Research over many years has documented the ways that dogs are good for our health and wellbeing; including greater levels of exercise, lower risks of cardiovascular disease and increased immunity to allergies in children. So, as part of our 30th anniversary activities, we recently conducted a ‘health survey’; asking people how dogs contribute to their overall health and wellbeing.
The results and feedback provide a heart-warming insight into the phenomenal power that dogs have in transforming lives as well as giving an indication of best-loved breeds and favourite names.
Of the 66 breed types recorded in the survey, lovely Labradors came out as overall top dogs. Pure labs, first crosses, black, yellow and chocolate labs… however they present themselves, 22% of respondents cited this breed as the best of the bunch. No surprise then that Labradors are one of the main choices for assistance dog work!
Dogs for Good Client Service Manager, Duncan Edwards, comments: “Retriever breeds such as Labradors have, unsurprisingly enough, a very strong, natural instinct to retrieve – which works perfectly for assistance dog work as someone with a physical disability will need their assistance dog to retrieve or ‘pick up’ dropped items for them. Labradors are also very engaging; thriving within a positive handler relationship. They love to please and thus, love working and being with people. Additionally, for a lot of the task work that our dogs carry out, we need a dog of a certain size – Labradors are just the right height to be able to open doors and importantly, work alongside a person in a wheelchair.”
What’s in a name?
The top five names recorded in the Dogs for Good Health Survey were Millie (or Milly), Rosie, Milo, Bella and Pippa.
Dogs for Good, Dog Supply coordinator, Becci Hodge, comments: “The name that you choose for your dog is actually really important and deserves a lot of thought. Names that comprise two syllables, such as the favourites in our survey, are perfect as puppies learn and respond better to ‘short’ sounds which are easier for them to hear when potentially distracted. Longer names can get muddled and even mispronounced which just makes learning a bit tricky for a puppy who is searching for consistency.”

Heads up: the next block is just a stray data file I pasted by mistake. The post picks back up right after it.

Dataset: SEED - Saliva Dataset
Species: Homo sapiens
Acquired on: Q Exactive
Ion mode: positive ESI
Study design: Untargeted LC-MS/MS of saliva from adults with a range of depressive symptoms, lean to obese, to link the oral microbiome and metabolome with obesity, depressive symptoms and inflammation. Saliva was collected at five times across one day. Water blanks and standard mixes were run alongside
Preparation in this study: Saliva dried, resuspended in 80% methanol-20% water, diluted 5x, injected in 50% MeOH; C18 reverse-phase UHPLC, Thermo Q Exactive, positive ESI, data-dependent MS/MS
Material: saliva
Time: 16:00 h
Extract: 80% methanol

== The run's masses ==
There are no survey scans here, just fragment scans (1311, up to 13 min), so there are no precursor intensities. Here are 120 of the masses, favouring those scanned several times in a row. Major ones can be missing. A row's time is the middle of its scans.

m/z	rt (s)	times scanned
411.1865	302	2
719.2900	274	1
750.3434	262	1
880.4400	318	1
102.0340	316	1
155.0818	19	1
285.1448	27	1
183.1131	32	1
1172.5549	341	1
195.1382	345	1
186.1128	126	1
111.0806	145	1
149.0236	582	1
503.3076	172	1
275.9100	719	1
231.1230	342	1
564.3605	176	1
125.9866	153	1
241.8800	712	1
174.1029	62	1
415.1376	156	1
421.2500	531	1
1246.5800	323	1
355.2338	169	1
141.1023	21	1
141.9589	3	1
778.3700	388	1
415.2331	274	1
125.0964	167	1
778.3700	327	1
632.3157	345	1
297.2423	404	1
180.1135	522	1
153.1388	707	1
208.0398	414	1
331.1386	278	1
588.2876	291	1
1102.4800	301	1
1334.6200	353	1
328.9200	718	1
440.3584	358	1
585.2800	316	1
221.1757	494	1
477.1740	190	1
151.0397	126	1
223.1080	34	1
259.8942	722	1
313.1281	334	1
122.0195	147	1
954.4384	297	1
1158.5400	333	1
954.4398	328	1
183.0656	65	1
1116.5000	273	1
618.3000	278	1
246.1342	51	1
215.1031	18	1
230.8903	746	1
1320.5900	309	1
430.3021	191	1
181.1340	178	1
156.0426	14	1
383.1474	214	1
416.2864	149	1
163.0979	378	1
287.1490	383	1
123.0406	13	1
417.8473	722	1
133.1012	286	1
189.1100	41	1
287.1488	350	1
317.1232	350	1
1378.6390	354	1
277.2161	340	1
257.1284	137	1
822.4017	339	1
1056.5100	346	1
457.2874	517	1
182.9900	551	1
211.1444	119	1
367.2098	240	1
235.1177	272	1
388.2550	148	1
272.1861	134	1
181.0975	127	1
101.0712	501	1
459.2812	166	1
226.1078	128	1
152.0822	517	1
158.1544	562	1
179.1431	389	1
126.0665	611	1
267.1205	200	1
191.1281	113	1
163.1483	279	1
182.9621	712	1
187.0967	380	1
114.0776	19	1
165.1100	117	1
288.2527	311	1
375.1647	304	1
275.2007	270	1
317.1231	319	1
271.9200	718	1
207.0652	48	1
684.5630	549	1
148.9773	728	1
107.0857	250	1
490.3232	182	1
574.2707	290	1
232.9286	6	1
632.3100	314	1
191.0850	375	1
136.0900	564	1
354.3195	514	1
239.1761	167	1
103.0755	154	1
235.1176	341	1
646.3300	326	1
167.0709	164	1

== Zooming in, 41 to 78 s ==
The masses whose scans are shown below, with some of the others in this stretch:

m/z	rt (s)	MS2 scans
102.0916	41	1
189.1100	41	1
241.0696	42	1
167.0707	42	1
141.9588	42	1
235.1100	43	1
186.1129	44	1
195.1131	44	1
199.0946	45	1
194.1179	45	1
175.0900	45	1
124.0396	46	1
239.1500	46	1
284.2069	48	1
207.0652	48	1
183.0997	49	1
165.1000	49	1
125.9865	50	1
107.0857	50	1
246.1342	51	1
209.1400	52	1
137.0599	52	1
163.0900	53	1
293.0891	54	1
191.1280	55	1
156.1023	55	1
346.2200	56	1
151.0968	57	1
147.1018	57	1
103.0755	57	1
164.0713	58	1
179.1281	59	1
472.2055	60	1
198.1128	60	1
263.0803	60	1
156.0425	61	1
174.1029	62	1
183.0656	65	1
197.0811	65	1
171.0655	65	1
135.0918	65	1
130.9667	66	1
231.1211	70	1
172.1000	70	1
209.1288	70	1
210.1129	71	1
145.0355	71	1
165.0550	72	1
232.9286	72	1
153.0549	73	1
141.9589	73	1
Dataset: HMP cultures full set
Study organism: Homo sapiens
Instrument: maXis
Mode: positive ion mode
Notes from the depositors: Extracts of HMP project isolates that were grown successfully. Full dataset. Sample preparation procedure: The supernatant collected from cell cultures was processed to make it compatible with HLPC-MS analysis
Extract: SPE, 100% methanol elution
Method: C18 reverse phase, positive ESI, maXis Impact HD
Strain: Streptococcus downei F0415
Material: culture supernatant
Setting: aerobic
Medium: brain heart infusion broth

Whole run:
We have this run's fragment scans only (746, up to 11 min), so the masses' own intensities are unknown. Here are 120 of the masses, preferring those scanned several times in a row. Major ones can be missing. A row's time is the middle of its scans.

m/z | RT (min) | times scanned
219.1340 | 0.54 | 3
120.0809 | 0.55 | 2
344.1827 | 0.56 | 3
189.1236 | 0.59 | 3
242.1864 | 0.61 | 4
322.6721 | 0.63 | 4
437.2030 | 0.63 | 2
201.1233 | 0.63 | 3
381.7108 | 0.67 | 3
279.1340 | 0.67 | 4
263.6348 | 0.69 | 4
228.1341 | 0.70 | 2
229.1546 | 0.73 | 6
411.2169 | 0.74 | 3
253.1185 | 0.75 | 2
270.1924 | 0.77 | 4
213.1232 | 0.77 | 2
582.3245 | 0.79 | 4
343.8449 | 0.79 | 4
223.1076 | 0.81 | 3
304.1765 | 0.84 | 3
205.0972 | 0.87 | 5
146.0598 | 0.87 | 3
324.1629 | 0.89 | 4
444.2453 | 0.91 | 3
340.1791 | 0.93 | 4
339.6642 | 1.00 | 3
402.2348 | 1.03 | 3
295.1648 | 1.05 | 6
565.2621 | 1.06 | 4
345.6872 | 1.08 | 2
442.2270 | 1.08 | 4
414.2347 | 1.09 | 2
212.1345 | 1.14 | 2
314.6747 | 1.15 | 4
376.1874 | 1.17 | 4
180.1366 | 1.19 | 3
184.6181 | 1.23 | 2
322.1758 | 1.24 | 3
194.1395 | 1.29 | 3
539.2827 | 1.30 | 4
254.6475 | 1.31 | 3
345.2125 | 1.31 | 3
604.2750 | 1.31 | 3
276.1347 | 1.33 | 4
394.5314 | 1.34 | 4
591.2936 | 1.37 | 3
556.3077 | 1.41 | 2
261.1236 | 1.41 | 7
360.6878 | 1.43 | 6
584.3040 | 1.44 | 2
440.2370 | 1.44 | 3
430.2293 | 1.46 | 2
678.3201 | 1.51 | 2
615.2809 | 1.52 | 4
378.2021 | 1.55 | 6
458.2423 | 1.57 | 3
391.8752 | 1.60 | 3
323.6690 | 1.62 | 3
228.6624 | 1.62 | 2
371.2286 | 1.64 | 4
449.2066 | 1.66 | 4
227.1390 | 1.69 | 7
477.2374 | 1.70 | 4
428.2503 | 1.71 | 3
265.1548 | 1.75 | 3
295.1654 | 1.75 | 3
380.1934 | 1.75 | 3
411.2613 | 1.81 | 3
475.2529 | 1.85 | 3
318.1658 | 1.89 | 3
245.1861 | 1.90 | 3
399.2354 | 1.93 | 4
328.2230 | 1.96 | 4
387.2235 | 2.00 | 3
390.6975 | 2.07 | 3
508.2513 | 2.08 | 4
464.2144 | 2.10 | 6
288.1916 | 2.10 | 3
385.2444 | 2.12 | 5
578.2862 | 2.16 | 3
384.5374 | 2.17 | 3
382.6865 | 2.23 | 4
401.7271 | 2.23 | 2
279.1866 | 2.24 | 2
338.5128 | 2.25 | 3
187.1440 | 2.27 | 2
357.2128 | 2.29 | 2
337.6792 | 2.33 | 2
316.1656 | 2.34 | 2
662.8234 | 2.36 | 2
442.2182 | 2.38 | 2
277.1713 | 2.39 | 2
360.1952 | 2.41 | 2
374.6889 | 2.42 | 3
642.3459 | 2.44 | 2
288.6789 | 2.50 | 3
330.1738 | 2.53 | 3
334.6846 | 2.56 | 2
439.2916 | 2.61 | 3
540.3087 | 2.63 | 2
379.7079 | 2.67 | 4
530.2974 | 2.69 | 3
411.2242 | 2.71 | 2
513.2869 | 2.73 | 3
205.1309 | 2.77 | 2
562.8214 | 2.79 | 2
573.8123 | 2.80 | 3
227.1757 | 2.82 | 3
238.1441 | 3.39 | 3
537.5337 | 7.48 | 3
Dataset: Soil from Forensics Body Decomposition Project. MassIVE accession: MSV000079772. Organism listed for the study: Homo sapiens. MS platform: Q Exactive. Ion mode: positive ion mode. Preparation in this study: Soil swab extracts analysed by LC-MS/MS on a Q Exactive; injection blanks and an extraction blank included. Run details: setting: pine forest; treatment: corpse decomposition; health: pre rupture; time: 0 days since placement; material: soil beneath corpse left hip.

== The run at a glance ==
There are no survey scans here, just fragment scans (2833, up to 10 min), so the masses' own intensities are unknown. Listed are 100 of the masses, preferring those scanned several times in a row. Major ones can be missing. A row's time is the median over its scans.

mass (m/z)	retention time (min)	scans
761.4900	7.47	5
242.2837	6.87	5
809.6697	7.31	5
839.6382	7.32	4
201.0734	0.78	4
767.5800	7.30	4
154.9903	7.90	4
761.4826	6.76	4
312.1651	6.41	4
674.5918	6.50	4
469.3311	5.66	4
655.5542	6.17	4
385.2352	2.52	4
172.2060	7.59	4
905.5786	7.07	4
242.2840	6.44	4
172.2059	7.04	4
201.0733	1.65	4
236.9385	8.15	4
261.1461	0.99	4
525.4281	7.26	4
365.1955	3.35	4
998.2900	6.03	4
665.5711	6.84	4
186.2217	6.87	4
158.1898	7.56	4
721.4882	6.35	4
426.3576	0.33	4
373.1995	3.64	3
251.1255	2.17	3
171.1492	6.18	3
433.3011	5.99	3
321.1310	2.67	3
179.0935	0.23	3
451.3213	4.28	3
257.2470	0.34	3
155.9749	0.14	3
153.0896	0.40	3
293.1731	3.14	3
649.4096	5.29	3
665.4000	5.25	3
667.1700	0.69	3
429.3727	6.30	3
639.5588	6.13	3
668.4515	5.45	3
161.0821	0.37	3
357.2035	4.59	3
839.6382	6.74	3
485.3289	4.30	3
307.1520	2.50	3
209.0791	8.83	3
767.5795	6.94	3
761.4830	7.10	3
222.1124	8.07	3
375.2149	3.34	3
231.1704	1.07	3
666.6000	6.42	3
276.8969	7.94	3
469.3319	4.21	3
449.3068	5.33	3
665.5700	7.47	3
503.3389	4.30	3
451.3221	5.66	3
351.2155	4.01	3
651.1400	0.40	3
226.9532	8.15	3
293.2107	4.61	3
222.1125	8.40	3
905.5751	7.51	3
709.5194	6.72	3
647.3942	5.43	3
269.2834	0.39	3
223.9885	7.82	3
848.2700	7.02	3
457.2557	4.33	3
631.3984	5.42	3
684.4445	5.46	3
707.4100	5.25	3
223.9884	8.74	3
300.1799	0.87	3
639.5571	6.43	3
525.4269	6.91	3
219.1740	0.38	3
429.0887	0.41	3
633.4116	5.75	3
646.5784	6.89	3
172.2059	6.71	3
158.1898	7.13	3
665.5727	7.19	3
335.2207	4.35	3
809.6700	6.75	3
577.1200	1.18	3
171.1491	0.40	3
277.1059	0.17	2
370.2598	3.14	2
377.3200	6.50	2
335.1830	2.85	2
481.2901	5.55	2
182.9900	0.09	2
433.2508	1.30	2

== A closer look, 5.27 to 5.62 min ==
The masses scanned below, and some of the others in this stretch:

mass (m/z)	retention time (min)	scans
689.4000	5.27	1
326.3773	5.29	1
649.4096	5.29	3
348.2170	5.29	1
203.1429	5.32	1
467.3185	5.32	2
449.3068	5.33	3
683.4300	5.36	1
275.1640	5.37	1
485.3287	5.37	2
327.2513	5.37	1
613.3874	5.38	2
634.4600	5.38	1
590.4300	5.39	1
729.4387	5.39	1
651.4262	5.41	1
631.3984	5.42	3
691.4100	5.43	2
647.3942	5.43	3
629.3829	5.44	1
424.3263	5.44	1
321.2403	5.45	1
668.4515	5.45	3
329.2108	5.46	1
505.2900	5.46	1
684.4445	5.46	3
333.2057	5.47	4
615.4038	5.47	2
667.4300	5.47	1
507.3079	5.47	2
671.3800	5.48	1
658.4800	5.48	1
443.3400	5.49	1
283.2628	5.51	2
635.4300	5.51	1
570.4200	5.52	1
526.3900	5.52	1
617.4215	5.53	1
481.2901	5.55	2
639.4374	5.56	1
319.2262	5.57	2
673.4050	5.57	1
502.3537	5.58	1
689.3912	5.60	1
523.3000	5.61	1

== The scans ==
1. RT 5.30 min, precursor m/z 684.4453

Dogs make us happy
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And in addition to the benefits dogs bring to making us happy in mind, they also have a positive impact on our bodies. The fact that they need a daily walk or free run means that our dogs are getting us out and about and one fifth of survey respondents named this as a major benefit to having a dog. One respondent commented: “My dog is a joy that I now wouldn’t be without. I am an elderly widow who has never been on her own and without my dog, I’d be a couch potato,” while another revealed that they were “overweight and unfit. But I now run with my dogs and have completed two marathons.”
How dogs are good for our health and wellbeing
Stephen Jenkinson, Access Advisor to The Kennel Club says: “For so long, ‘dog walking’ was taken for granted and overlooked as something of benefit to society. But now, all my work revolves around supporting the very real and sustained benefits to people’s physical and mental health, from something as simple as a walk in the park with their dog.”
Stephen’s comments are backed up by the results of a study carried out by the University of Lincoln –and supported by us – which found that dogs are saving the UK health sector an estimated £2.45bn a year; primarily the result of fewer visits to the doctor and improved mental and physical wellbeing.
“We’re not known as a nation of dog-lovers for nothing,” says Peter Gorbing. “The results of our health survey provide me with more yet more evidence to back up my belief that we’re only scratching the surface of the positive impacts and benefits dogs bring to our human lives. Long may it continue.”